The anchoring bias is when we often allocate most importance to the first piece of information we’re given.
Here’s an example from a study conducted by Fritz Strack and Thomas Mussweiler, who asked two groups of people about Gandhi’s age when he died.

The first group was asked if he died before or after the age of 9.

The second group was asked if he died before or after the age of 140.

Both answers were pretty obvious. However, what is interesting is the answers given by both groups when they were asked to guess Gandhi’s age when he died. In the first group, the average answer was 50; in the second, it was 67.

Why was there such a difference? Because the respondents were influenced by the first question they’d been asked.

Our brain is designed to look for links between the information at its disposal (i.e. what’s in front of our eyes), and to draw conclusions from this. We don’t have the reflex to step back and consider the entire situation, either.

Be very careful with the results provided by your tests. When they confirm what you thought, don’t move to the next stage. Stop, take a step back, and check your test—or check that you are not just in the process of confirming your opinions via a biased test. Run a second test if necessary.

Cognitive bias 7: Abandoning reason as soon as your emotions are involved

This is probably the hardest to do. You go all out working on a design, you spend hours on it and are even really proud of your work. You run an A/B test to compare performance with the previous design… And it’s a complete flop…

It’s tough, but if you’re running A/B tests, it’s so you don’t lose money on decisions based on emotions or hunches. You have to give your visitors what they want. Forget your pride, go back to the hypothesis that led you to this new design and use the data obtained to try to understand what didn’t work.

Cognitive bias 8: Not second guessing yourself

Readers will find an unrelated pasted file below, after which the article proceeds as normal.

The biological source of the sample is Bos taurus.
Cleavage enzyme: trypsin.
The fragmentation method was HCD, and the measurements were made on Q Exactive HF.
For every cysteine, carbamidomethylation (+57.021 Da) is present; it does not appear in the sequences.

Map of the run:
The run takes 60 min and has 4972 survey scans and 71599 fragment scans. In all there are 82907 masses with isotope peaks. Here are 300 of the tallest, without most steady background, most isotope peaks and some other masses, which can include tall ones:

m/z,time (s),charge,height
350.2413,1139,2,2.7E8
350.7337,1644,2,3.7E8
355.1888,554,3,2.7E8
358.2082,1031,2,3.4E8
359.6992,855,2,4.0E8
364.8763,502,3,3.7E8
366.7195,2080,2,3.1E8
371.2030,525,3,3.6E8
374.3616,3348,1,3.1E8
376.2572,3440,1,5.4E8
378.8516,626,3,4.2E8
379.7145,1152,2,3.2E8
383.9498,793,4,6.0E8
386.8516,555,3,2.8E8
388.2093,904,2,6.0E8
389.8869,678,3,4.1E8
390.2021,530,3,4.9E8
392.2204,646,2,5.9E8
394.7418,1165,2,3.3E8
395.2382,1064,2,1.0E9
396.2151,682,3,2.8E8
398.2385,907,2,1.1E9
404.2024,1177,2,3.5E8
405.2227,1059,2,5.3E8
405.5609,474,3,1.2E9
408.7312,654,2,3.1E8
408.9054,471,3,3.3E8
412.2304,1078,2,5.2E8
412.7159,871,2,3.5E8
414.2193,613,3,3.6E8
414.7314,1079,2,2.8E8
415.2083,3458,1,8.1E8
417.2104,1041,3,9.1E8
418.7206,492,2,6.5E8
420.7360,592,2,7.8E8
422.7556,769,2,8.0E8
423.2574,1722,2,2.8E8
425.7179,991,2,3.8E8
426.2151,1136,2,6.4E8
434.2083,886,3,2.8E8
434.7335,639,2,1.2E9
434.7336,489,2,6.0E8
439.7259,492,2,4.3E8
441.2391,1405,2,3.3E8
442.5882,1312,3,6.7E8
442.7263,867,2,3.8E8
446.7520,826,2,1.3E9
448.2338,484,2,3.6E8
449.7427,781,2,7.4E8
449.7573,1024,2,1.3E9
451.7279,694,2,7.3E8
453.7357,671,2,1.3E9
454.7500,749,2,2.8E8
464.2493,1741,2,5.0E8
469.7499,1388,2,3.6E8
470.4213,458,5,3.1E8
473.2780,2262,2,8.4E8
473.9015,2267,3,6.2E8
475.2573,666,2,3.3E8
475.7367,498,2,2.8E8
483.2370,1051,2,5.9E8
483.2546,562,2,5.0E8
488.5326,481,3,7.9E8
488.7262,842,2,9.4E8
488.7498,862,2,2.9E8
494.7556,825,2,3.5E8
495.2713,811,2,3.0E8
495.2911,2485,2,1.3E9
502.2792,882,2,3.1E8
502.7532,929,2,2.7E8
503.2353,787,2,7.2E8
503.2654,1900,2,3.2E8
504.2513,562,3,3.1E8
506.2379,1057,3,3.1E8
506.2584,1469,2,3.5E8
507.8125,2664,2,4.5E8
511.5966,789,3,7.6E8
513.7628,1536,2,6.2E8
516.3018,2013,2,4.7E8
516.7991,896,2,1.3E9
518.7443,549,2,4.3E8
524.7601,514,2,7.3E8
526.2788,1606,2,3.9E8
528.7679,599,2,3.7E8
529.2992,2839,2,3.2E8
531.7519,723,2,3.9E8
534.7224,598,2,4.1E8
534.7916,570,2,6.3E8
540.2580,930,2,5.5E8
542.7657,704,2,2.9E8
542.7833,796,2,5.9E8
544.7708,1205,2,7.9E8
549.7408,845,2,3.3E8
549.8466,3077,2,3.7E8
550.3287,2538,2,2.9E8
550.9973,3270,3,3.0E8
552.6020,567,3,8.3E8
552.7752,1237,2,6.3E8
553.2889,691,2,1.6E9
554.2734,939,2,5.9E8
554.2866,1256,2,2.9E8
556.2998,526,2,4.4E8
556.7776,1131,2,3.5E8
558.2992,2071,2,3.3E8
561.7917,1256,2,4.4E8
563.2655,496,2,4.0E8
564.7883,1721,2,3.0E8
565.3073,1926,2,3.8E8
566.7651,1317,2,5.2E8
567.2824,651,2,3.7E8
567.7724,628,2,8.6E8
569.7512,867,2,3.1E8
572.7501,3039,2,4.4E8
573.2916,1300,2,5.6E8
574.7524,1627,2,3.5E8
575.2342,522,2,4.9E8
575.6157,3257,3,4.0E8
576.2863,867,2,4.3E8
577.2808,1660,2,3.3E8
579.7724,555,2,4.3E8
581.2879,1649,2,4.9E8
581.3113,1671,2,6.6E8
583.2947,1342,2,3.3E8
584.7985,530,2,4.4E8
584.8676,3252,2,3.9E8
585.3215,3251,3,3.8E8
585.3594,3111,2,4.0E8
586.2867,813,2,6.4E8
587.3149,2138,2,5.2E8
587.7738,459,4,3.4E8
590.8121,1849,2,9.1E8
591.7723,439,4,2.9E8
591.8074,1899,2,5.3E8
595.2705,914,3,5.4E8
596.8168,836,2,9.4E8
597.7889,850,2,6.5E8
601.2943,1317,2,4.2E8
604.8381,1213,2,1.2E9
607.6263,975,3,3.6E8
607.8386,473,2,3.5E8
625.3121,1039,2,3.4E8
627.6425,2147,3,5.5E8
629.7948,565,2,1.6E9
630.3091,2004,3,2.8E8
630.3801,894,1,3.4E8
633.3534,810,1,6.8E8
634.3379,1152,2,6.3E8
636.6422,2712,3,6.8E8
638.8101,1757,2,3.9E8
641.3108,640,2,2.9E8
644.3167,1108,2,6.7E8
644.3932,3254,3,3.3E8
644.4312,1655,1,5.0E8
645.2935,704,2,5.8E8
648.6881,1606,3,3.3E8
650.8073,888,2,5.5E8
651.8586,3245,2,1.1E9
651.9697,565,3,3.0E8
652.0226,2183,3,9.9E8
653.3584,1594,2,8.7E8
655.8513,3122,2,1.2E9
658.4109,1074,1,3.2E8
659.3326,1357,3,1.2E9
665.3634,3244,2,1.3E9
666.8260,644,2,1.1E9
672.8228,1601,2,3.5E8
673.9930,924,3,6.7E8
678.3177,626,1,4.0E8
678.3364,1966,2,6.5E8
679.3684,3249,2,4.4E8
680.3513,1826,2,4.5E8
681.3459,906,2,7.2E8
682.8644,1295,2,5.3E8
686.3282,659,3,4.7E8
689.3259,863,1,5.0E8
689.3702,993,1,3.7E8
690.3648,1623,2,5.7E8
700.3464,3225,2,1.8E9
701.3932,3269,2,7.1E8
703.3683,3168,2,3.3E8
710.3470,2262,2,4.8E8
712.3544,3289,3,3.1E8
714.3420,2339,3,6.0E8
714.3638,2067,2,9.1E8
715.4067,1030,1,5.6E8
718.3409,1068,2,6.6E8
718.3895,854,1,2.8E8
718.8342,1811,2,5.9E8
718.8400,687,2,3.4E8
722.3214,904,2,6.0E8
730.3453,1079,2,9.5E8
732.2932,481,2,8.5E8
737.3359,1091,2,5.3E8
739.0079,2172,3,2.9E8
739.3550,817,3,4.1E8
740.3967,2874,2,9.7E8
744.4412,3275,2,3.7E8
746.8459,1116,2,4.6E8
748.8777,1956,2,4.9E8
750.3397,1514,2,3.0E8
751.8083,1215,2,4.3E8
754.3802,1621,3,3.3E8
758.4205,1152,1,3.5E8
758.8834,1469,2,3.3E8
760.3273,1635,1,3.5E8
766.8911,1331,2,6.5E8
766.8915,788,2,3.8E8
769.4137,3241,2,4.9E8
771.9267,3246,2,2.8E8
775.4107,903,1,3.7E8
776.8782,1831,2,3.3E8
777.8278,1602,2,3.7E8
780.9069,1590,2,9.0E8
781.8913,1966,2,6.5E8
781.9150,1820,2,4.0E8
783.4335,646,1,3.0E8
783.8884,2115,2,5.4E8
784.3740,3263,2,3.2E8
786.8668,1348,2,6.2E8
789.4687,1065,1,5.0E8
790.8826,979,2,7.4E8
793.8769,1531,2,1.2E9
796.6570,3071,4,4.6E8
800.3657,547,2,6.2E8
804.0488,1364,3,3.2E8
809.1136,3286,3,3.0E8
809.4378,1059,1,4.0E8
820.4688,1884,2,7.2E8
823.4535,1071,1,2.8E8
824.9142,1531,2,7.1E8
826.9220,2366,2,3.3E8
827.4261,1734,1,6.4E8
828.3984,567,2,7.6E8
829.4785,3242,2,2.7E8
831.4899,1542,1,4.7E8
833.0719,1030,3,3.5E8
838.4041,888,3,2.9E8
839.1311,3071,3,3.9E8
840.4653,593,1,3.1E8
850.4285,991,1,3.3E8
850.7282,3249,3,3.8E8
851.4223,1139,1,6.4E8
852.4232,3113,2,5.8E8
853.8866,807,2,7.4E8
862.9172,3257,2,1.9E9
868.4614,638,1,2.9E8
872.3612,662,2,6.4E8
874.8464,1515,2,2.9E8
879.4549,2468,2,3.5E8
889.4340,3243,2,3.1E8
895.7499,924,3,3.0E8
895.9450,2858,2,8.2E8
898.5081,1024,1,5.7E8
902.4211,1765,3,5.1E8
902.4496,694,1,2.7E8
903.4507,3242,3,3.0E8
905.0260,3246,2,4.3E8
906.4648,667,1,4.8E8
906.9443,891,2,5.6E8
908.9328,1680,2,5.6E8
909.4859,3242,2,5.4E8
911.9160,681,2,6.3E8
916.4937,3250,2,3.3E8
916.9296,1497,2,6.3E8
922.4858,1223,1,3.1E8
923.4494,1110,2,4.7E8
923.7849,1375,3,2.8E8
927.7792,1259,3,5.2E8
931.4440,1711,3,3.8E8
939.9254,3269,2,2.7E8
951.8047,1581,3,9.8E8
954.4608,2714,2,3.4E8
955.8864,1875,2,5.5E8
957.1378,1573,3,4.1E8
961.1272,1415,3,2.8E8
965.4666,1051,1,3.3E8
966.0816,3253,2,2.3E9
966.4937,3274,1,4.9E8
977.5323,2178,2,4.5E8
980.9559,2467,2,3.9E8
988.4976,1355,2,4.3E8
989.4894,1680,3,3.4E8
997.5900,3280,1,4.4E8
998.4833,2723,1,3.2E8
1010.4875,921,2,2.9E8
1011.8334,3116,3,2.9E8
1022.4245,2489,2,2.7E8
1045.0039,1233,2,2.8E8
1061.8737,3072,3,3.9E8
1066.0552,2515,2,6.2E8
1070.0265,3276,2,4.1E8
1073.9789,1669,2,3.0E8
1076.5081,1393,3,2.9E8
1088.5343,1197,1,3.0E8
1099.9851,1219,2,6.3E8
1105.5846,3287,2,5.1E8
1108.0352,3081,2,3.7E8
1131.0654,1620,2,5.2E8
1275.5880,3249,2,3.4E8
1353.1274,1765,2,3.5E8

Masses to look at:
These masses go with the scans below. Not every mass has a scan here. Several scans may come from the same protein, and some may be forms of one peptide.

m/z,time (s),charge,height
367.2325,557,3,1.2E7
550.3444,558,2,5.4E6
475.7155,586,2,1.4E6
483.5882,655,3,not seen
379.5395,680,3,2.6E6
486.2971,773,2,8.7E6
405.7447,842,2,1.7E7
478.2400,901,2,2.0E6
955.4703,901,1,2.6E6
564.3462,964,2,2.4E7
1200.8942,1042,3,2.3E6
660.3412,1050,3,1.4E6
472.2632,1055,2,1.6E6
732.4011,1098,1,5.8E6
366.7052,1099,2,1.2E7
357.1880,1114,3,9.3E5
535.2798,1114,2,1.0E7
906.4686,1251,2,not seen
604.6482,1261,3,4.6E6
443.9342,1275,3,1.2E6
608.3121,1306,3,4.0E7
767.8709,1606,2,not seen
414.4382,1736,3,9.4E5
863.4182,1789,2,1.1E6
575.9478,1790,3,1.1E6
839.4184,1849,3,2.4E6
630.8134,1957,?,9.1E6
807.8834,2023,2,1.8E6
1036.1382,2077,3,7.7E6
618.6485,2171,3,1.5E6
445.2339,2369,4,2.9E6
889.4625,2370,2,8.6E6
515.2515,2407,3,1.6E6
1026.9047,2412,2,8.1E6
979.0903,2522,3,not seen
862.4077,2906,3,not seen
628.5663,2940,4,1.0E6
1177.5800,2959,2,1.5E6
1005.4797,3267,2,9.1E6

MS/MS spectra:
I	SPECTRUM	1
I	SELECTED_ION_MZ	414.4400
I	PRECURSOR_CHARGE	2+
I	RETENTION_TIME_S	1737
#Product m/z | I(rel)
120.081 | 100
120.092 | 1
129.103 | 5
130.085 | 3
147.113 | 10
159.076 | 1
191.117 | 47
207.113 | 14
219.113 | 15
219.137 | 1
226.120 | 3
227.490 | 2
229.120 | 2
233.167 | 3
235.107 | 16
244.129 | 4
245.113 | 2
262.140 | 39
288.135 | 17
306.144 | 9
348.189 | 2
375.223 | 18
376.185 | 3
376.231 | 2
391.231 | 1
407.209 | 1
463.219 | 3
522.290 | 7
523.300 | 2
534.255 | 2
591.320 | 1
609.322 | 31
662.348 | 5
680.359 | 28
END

Functional fixedness is when you’re stuck in linear thinking. When you see an iron, you automatically associate it with clothing (linear thinking). You don’t think about using it as a toaster. That is what we call lateral thinking or thinking outside the box.

You can experiment with lateral thinking by repeatedly asking “why” as soon as something seems obvious or surprising. You’ll end up getting back to the source by confirming (or disproving) your hypothesis. Other ideas for triggering your lateral thinking:

  • Is there a problem? Try to solve its opposite
  • Think of the most obvious and stupid solution
  • Break your problem down into a series of smaller more precise problems
  • Don’t be content with a single solution
  • Change your perspective. How would you address this problem if you were an engineer, a scientist, or even an (absolute) beginner?

Cognitive bias 9: Overestimating the unanimity of your opinion

“Everyone hates pop-ins”. Well, YOU hate them. They generally disturb customers, but if used well they can also increase conversions.

This bias is known as the false consensus effect: Sometimes we can firmly believe something and think that everyone else has the same idea when they don’t. So, when you think that something can’t be improved or that a change won’t work because “everyone” hates it, stop right there and question your assumptions.

Test the elements that will have the most impact, but also test what already seems to be working well. You can always improve. 

To run a conclusive A/B test, it is vital to focus on the figures, analyze the results objectively and overcome cognitive bias. As you’ve seen, it can be difficult to remain objective in all situations, so don’t hesitate to test and re-test!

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Lauréline Kameleoon
Lauréline Saux
Laureline is Content Manager and is in charge of Kameleoon's content. She writes on best practice within A/B testing and personalization, based on in-depth analysis of the latest digital trends and conversations with Kameleoon's customers and consultants.